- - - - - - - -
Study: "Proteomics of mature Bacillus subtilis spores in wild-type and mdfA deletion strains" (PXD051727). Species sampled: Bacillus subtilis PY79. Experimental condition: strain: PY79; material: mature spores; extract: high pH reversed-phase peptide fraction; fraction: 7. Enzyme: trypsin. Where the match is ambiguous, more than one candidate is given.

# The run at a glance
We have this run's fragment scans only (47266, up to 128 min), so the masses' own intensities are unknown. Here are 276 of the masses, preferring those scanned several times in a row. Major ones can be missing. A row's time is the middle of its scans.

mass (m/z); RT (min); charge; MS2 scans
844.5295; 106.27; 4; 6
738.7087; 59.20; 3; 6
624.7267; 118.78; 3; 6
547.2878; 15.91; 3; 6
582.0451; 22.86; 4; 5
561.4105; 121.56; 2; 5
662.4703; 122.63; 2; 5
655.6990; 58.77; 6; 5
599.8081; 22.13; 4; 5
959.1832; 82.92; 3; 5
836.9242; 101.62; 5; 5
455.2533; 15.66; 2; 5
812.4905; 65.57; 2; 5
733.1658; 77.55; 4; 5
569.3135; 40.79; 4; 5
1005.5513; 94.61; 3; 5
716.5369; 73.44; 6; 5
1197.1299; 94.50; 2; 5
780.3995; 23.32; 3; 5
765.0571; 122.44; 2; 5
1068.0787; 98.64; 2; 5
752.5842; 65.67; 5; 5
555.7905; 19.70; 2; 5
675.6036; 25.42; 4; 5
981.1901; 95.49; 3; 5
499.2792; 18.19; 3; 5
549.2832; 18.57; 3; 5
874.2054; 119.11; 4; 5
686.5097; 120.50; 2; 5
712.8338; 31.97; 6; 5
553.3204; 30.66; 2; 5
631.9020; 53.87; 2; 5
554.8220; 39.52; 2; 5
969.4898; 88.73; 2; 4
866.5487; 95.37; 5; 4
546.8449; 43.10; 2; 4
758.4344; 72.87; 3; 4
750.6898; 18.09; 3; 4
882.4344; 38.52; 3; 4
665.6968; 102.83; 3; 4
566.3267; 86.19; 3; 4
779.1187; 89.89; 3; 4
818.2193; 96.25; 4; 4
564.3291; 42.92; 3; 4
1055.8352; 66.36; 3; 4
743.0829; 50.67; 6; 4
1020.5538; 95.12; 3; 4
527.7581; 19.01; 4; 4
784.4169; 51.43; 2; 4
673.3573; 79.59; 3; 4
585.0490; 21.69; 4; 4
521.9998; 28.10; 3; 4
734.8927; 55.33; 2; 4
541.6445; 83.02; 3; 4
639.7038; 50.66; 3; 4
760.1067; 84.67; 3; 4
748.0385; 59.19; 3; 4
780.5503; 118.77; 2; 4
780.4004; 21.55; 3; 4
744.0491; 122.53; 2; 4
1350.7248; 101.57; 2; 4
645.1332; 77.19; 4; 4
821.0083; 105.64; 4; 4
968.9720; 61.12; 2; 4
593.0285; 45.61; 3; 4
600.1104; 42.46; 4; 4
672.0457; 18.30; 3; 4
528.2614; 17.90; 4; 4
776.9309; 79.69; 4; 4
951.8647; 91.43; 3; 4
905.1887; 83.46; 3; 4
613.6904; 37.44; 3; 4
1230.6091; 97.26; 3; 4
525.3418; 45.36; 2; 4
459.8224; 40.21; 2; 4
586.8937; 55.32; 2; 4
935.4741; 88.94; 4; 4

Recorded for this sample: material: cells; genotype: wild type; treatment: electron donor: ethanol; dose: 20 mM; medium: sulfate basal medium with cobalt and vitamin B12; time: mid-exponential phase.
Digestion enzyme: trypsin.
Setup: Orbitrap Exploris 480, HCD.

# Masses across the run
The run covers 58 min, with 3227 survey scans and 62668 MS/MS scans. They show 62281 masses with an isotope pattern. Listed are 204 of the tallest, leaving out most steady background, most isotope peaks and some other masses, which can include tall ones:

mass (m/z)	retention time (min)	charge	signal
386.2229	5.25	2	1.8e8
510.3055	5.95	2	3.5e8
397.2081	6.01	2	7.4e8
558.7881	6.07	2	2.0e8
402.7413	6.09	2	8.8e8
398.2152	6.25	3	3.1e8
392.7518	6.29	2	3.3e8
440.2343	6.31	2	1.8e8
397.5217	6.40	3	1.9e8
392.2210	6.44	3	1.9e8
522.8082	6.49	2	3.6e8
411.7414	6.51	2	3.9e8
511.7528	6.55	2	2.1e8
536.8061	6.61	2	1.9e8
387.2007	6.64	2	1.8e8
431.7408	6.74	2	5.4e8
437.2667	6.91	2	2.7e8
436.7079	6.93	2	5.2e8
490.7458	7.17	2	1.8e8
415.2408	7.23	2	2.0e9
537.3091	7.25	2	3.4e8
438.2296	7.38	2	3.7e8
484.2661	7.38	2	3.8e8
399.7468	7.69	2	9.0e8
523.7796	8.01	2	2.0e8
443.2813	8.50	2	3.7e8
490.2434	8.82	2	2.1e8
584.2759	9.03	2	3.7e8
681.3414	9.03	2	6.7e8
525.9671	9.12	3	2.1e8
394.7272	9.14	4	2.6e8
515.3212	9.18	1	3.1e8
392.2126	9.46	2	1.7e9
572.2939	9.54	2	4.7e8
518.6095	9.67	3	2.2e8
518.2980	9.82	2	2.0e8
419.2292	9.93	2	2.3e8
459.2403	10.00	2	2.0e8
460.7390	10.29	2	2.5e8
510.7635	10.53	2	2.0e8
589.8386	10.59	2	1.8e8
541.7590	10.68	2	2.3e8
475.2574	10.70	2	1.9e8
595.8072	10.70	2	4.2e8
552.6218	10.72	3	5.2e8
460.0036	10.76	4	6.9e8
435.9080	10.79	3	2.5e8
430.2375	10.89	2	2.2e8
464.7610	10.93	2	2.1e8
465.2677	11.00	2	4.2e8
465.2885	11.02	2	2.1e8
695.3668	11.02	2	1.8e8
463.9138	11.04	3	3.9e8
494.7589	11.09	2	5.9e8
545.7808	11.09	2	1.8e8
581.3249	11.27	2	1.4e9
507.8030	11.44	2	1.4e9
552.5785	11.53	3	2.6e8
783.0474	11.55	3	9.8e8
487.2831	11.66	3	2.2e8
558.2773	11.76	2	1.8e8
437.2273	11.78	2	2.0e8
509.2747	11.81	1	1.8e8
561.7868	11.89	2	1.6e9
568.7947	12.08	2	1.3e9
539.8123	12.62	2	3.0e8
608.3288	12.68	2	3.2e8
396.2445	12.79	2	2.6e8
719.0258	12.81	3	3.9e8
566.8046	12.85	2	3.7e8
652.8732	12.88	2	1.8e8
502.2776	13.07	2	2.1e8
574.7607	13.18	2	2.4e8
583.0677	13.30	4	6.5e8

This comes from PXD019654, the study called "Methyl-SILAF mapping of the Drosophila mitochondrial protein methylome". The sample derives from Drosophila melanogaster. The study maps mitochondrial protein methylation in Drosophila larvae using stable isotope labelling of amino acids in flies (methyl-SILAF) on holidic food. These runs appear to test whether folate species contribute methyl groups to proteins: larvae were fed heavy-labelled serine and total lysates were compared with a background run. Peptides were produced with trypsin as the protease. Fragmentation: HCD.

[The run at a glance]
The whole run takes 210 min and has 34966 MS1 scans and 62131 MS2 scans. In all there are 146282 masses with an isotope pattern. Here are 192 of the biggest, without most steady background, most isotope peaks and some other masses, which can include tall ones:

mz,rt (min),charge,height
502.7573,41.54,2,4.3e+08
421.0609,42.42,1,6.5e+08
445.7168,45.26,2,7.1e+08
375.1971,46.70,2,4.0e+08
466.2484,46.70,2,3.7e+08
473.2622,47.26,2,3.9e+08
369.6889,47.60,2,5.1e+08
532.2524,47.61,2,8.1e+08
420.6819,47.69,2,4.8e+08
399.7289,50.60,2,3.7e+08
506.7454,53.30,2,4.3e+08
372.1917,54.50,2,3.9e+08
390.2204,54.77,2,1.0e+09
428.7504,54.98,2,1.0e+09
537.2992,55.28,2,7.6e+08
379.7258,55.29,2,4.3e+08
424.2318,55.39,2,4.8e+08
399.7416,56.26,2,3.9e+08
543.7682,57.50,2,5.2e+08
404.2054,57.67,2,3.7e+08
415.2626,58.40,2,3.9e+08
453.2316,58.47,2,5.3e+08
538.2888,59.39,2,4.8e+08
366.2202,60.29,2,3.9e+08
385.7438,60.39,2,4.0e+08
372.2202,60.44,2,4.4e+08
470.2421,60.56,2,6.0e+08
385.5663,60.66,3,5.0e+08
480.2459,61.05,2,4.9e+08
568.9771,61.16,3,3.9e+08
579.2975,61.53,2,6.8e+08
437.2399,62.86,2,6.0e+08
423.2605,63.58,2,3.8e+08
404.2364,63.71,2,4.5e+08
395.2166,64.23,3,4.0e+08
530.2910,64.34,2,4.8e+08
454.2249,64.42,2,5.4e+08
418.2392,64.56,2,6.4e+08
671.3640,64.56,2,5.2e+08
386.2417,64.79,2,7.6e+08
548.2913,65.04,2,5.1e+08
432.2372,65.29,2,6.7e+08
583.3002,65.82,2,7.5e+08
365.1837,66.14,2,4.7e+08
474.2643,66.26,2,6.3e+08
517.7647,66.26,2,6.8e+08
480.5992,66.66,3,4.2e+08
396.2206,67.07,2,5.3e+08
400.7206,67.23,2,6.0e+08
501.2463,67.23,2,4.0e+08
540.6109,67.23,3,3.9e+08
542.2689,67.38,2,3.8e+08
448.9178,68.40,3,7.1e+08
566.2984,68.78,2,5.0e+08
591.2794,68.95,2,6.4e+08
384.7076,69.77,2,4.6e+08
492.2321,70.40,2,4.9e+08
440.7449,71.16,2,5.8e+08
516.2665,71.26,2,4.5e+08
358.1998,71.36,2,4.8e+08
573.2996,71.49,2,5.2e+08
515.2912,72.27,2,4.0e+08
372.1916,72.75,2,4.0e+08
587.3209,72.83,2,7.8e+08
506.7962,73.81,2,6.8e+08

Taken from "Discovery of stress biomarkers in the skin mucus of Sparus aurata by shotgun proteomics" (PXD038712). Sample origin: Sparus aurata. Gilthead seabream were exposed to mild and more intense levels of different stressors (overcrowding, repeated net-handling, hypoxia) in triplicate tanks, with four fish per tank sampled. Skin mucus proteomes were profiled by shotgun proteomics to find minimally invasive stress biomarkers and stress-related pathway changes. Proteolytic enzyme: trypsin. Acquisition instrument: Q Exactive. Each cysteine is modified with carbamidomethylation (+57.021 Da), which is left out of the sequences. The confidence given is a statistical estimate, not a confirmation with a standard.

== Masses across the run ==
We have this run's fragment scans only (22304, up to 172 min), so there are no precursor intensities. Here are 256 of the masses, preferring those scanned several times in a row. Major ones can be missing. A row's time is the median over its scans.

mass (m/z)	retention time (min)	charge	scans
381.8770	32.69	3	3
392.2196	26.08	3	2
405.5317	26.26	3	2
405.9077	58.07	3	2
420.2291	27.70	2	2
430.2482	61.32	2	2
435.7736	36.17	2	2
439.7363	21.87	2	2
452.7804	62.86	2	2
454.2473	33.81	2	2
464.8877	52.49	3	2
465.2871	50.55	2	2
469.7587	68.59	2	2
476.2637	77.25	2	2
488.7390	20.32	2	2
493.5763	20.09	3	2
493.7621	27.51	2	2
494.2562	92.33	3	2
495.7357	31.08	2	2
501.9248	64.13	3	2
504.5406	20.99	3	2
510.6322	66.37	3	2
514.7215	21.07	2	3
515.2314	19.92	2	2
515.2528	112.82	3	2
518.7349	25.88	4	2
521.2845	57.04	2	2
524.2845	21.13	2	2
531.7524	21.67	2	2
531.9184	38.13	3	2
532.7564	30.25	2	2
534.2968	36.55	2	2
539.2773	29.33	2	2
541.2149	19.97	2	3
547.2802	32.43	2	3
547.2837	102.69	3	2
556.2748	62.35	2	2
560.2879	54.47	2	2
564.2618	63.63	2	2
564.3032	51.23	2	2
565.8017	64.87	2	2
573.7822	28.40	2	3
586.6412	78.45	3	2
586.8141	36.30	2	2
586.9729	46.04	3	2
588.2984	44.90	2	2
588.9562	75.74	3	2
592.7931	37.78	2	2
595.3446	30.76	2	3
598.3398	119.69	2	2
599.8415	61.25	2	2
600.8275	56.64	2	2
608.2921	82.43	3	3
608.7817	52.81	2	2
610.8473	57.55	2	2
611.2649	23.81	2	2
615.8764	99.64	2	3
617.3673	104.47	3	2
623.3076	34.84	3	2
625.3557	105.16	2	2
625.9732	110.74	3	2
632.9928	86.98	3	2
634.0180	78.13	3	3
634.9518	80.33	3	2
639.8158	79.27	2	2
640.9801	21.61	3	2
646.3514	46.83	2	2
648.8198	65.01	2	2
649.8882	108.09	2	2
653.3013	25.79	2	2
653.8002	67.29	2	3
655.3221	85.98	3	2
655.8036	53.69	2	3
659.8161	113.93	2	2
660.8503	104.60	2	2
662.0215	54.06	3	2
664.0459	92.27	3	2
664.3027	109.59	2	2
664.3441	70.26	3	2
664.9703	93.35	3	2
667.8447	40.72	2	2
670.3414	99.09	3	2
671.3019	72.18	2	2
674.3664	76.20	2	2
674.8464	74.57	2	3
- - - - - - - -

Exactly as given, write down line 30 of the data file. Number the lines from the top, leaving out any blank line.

499.2792; 18.19; 3; 5